Intertwined with the collateral estoppel issue, Yamamoto asserts the trial court improperly took judicial notice of the entire juvenile court file and erroneously took judicial notice of the truth of the factual findings made in juvenile court. Neither contention is persuasive.
First, judicial notice may be taken of “[r]ecords of ․ any court of this state.” (Evid.Code, § 452, subd. (d).) Here, the trial court cannot be faulted for taking judicial notice of this court's unpublished opinion in In re Bruce B., supra. In the unpublished opinion, we set forth the issues which had been adjudicated in juvenile court and specifically upheld the juvenile court's conclusions regarding Bruce's intent (the Pen.Code, § 12022.7 true finding) and the lack of self-defense. Recognizing their relevance in the declaratory relief action, the trial court took judicial notice of these findings and considered them in ruling on the summary judgment motion. This was proper.3
Second, although Yamamoto correctly points out a court may not take judicial notice of the truth of factual assertions made in the documents of a previous case (see Sosinsky v. Grant (1992) 6 Cal.App.4th 1548, 1563–1569, 8 Cal.Rptr.2d 552), that is not what occurred here. The trial court merely determined that a particular issue—Bruce's intent—had been previously adjudicated after a contested adversarial hearing, and, then, in accordance with collateral estoppel doctrines, did not permit the same issue to be litigated again. As noted in Sosinsky v. Grant, supra, 6 Cal.App.4th at p. 1569, 8 Cal.Rptr.2d 552:
“Whether a factual finding is true is a different question than whether the truth of that factual finding may or may not be subsequently litigated a second time. The doctrines of res judicata and collateral estoppel will, when they apply, serve to bar relitigation of a factual dispute even in those instances where the factual dispute was erroneously decided in favor of a party who did not testify truthfully. (Citations omitted.)”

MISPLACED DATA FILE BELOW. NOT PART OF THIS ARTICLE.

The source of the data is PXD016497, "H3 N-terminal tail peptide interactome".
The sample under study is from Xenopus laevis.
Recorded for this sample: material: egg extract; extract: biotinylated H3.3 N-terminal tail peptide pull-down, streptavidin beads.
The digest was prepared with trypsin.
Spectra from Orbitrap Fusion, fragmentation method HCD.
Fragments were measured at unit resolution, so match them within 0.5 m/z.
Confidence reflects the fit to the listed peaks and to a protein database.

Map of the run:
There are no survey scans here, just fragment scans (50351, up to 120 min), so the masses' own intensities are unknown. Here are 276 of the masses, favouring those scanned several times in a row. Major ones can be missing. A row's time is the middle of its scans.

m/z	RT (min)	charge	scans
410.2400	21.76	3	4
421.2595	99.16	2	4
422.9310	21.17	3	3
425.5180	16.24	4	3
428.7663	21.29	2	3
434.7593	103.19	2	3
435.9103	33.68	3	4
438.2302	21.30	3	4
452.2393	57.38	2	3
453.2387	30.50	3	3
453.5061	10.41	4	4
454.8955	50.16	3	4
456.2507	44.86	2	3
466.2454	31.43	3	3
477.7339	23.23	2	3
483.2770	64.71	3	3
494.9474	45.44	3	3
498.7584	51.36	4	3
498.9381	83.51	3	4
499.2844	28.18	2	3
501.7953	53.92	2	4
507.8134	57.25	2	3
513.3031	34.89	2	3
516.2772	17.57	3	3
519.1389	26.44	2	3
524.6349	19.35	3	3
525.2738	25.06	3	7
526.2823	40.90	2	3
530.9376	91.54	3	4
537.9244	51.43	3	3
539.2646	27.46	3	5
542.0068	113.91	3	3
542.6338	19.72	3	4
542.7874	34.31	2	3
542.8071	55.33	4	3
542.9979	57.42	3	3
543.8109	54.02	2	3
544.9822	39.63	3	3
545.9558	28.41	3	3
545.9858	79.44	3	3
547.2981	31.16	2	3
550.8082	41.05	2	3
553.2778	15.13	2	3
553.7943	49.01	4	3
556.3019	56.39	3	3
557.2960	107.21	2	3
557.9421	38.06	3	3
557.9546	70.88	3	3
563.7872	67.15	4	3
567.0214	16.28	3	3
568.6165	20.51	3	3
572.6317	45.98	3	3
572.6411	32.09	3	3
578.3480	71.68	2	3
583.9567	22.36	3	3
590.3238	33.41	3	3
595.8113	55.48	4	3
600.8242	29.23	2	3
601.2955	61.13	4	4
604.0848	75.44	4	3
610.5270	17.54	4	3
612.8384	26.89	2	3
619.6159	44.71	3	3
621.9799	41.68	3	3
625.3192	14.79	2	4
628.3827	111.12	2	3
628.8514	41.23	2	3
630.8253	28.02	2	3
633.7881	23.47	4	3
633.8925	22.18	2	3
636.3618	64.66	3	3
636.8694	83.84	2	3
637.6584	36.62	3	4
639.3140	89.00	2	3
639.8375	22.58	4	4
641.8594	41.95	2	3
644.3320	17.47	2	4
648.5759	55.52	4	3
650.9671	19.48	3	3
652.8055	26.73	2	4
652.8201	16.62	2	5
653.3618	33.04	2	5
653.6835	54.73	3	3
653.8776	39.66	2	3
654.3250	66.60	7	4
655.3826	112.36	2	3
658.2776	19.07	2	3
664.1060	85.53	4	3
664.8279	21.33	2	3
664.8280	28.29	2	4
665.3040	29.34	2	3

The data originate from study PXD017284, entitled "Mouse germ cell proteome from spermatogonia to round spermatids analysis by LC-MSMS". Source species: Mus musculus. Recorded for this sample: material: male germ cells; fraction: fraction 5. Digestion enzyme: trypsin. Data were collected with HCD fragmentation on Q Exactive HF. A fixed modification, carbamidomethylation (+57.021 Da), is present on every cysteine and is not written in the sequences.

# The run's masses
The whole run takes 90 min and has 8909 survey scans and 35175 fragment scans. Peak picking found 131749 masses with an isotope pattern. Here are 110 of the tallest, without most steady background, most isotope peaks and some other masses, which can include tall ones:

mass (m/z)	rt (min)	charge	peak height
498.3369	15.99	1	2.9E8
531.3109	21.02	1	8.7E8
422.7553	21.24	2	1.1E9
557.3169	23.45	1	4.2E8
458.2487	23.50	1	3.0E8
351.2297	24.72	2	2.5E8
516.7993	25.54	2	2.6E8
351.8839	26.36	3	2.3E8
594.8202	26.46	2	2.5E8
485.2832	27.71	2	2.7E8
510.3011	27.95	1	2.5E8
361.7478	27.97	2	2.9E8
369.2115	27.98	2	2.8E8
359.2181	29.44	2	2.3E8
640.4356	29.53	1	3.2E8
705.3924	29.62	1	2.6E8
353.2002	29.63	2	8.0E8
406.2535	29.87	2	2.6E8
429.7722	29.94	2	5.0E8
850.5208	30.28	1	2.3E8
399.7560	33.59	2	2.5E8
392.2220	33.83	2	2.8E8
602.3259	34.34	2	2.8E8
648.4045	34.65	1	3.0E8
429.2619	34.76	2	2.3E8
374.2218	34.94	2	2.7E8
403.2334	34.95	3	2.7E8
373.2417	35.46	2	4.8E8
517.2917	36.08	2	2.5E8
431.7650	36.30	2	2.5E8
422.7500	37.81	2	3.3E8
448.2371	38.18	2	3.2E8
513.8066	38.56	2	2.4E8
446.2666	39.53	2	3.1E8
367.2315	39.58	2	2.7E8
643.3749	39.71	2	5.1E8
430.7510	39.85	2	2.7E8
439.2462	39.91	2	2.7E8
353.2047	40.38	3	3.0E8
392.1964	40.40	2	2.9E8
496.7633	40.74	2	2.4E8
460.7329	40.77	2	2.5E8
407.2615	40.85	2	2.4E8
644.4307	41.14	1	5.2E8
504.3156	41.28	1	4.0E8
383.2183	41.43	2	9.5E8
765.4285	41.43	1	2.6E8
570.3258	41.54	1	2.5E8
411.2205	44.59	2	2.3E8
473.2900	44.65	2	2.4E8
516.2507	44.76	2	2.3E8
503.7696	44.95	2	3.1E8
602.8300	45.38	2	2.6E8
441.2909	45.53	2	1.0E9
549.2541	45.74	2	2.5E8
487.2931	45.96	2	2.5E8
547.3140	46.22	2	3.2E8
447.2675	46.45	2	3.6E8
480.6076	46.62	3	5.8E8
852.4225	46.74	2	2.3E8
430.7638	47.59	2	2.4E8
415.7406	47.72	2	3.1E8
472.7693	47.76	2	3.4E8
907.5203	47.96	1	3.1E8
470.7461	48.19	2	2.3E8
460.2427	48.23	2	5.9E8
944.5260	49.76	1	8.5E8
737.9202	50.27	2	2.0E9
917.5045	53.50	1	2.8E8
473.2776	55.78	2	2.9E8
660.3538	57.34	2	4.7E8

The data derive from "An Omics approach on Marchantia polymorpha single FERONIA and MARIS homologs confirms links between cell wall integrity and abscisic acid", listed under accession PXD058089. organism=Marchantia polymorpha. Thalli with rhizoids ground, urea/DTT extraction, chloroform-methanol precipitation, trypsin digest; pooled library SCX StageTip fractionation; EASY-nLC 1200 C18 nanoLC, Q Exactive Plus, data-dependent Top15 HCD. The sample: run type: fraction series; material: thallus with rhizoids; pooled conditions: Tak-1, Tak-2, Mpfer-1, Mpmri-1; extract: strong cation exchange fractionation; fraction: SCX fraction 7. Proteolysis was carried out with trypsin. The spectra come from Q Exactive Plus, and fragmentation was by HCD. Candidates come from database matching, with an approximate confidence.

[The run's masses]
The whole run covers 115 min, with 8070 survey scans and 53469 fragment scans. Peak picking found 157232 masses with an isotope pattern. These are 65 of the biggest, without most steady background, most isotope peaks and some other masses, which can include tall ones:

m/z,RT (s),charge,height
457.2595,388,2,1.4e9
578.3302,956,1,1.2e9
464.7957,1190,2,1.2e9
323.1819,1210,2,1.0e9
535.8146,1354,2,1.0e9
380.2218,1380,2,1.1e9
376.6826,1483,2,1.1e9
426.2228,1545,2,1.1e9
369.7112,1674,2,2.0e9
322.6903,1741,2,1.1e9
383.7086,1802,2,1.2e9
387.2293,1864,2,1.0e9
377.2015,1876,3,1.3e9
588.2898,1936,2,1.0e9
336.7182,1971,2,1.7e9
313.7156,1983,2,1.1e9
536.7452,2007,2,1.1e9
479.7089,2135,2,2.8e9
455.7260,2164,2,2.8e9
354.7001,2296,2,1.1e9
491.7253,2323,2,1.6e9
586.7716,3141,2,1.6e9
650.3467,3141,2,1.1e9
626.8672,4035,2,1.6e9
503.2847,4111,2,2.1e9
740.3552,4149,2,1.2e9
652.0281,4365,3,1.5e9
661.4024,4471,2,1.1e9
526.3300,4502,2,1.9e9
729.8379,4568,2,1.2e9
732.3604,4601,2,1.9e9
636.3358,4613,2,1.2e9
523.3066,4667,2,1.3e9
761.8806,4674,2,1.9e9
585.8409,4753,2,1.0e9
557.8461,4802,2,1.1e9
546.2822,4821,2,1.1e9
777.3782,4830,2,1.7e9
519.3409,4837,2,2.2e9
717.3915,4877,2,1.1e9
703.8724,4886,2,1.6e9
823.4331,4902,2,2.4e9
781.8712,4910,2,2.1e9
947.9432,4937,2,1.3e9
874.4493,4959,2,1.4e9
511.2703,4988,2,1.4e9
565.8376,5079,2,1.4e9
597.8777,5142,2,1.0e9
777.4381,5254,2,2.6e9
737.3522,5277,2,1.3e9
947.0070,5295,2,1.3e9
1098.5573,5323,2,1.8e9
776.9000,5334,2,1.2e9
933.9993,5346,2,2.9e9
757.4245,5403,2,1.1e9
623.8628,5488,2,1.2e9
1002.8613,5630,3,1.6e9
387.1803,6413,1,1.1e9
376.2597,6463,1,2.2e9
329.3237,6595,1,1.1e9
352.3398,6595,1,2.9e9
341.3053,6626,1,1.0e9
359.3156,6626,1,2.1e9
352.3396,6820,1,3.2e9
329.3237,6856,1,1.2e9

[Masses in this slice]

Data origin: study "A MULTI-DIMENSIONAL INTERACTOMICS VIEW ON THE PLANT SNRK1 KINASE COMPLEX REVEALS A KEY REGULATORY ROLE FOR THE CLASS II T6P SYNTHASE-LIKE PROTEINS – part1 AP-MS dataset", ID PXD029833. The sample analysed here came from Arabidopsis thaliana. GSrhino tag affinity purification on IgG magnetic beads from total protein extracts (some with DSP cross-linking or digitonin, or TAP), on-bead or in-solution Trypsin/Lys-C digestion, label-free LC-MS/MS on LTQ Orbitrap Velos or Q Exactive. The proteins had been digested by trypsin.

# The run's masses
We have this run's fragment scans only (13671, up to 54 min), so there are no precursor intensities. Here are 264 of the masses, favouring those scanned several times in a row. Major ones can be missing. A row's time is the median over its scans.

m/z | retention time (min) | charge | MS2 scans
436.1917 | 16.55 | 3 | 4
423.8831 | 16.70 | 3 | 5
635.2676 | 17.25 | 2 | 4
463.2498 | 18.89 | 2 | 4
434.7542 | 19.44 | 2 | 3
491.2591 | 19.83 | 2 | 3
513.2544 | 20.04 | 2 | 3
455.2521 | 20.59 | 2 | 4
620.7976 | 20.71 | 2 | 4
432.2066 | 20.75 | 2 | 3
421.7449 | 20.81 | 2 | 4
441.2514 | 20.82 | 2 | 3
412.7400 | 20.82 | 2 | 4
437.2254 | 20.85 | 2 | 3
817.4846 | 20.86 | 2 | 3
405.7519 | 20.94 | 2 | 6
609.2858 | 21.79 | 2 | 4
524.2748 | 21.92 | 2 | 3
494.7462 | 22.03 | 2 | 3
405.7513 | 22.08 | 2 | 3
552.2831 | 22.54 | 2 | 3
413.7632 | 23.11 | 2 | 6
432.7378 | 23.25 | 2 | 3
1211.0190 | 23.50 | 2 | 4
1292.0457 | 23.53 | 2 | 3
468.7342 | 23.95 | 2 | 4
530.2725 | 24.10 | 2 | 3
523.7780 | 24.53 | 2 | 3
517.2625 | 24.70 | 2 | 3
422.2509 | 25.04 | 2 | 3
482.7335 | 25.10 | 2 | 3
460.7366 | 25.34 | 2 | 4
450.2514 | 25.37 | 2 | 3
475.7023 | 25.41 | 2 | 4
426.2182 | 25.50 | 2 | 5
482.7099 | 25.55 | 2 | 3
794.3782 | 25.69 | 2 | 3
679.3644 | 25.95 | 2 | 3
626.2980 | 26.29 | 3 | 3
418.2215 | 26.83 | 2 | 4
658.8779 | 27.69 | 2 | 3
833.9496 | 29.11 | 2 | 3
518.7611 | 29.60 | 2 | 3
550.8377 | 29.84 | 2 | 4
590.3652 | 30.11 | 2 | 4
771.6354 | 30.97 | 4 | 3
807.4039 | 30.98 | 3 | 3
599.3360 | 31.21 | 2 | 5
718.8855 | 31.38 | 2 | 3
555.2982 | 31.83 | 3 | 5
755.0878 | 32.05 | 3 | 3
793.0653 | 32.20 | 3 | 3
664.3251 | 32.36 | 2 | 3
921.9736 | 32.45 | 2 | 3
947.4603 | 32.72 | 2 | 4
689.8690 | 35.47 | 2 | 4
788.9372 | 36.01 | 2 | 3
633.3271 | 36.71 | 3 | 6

Having concluded the trial court properly took judicial notice of our unpublished opinion in In re Bruce B., supra, and correctly prohibited the parties from relitigating in the declaratory relief action the issue of Bruce's intent when he shot Yamamoto, it follows there was no triable issue of material fact concerning Bruce's intent. Thus, the inquiry turns to contract interpretation.
As previously discussed, the operative policy language here is contained in the following exclusion:
“Coverage E—Personal Liability and Coverage F—Medical Payments to Others do not apply to bodily injury or property damage:
“a. which is either expected or intended by an insured;”
Interpretation of an insurance policy is a question of law. (State Farm Fire & Casualty Co. v. Eddy, supra, 218 Cal.App.3d at p. 965, 267 Cal.Rptr. 379.)
Concerning Bruce, the issue is straightforward. Exclusion a. eliminates coverage for bodily injury resulting from the acts of an insured which were “expected or intended.” Because (1) Bruce was found to have acted with the intent to commit great bodily injury, (2) Bruce was an insured, and (3) the exclusion, as to Bruce, is neither vague nor ambiguous, there is no coverage.
Yamamoto concedes that if there was no triable issue of material fact regarding Bruce's intent, Exclusion a. eliminates coverage for him. But Yamamoto vigorously contends this exclusion does not eliminate coverage for Bruce's parents. Noting that his personal injury lawsuit against the parents is premised on negligent supervision, not intentional conduct, Yamamoto argues the exclusion is not applicable. We disagree.
Concerning the parents, a similarly worded exclusion was addressed in Fire Ins. Exchange v. Altieri (1991) 235 Cal.App.3d 1352, 1 Cal.Rptr.2d 360. The conclusion reached there is dispositive. The parents are not entitled to coverage.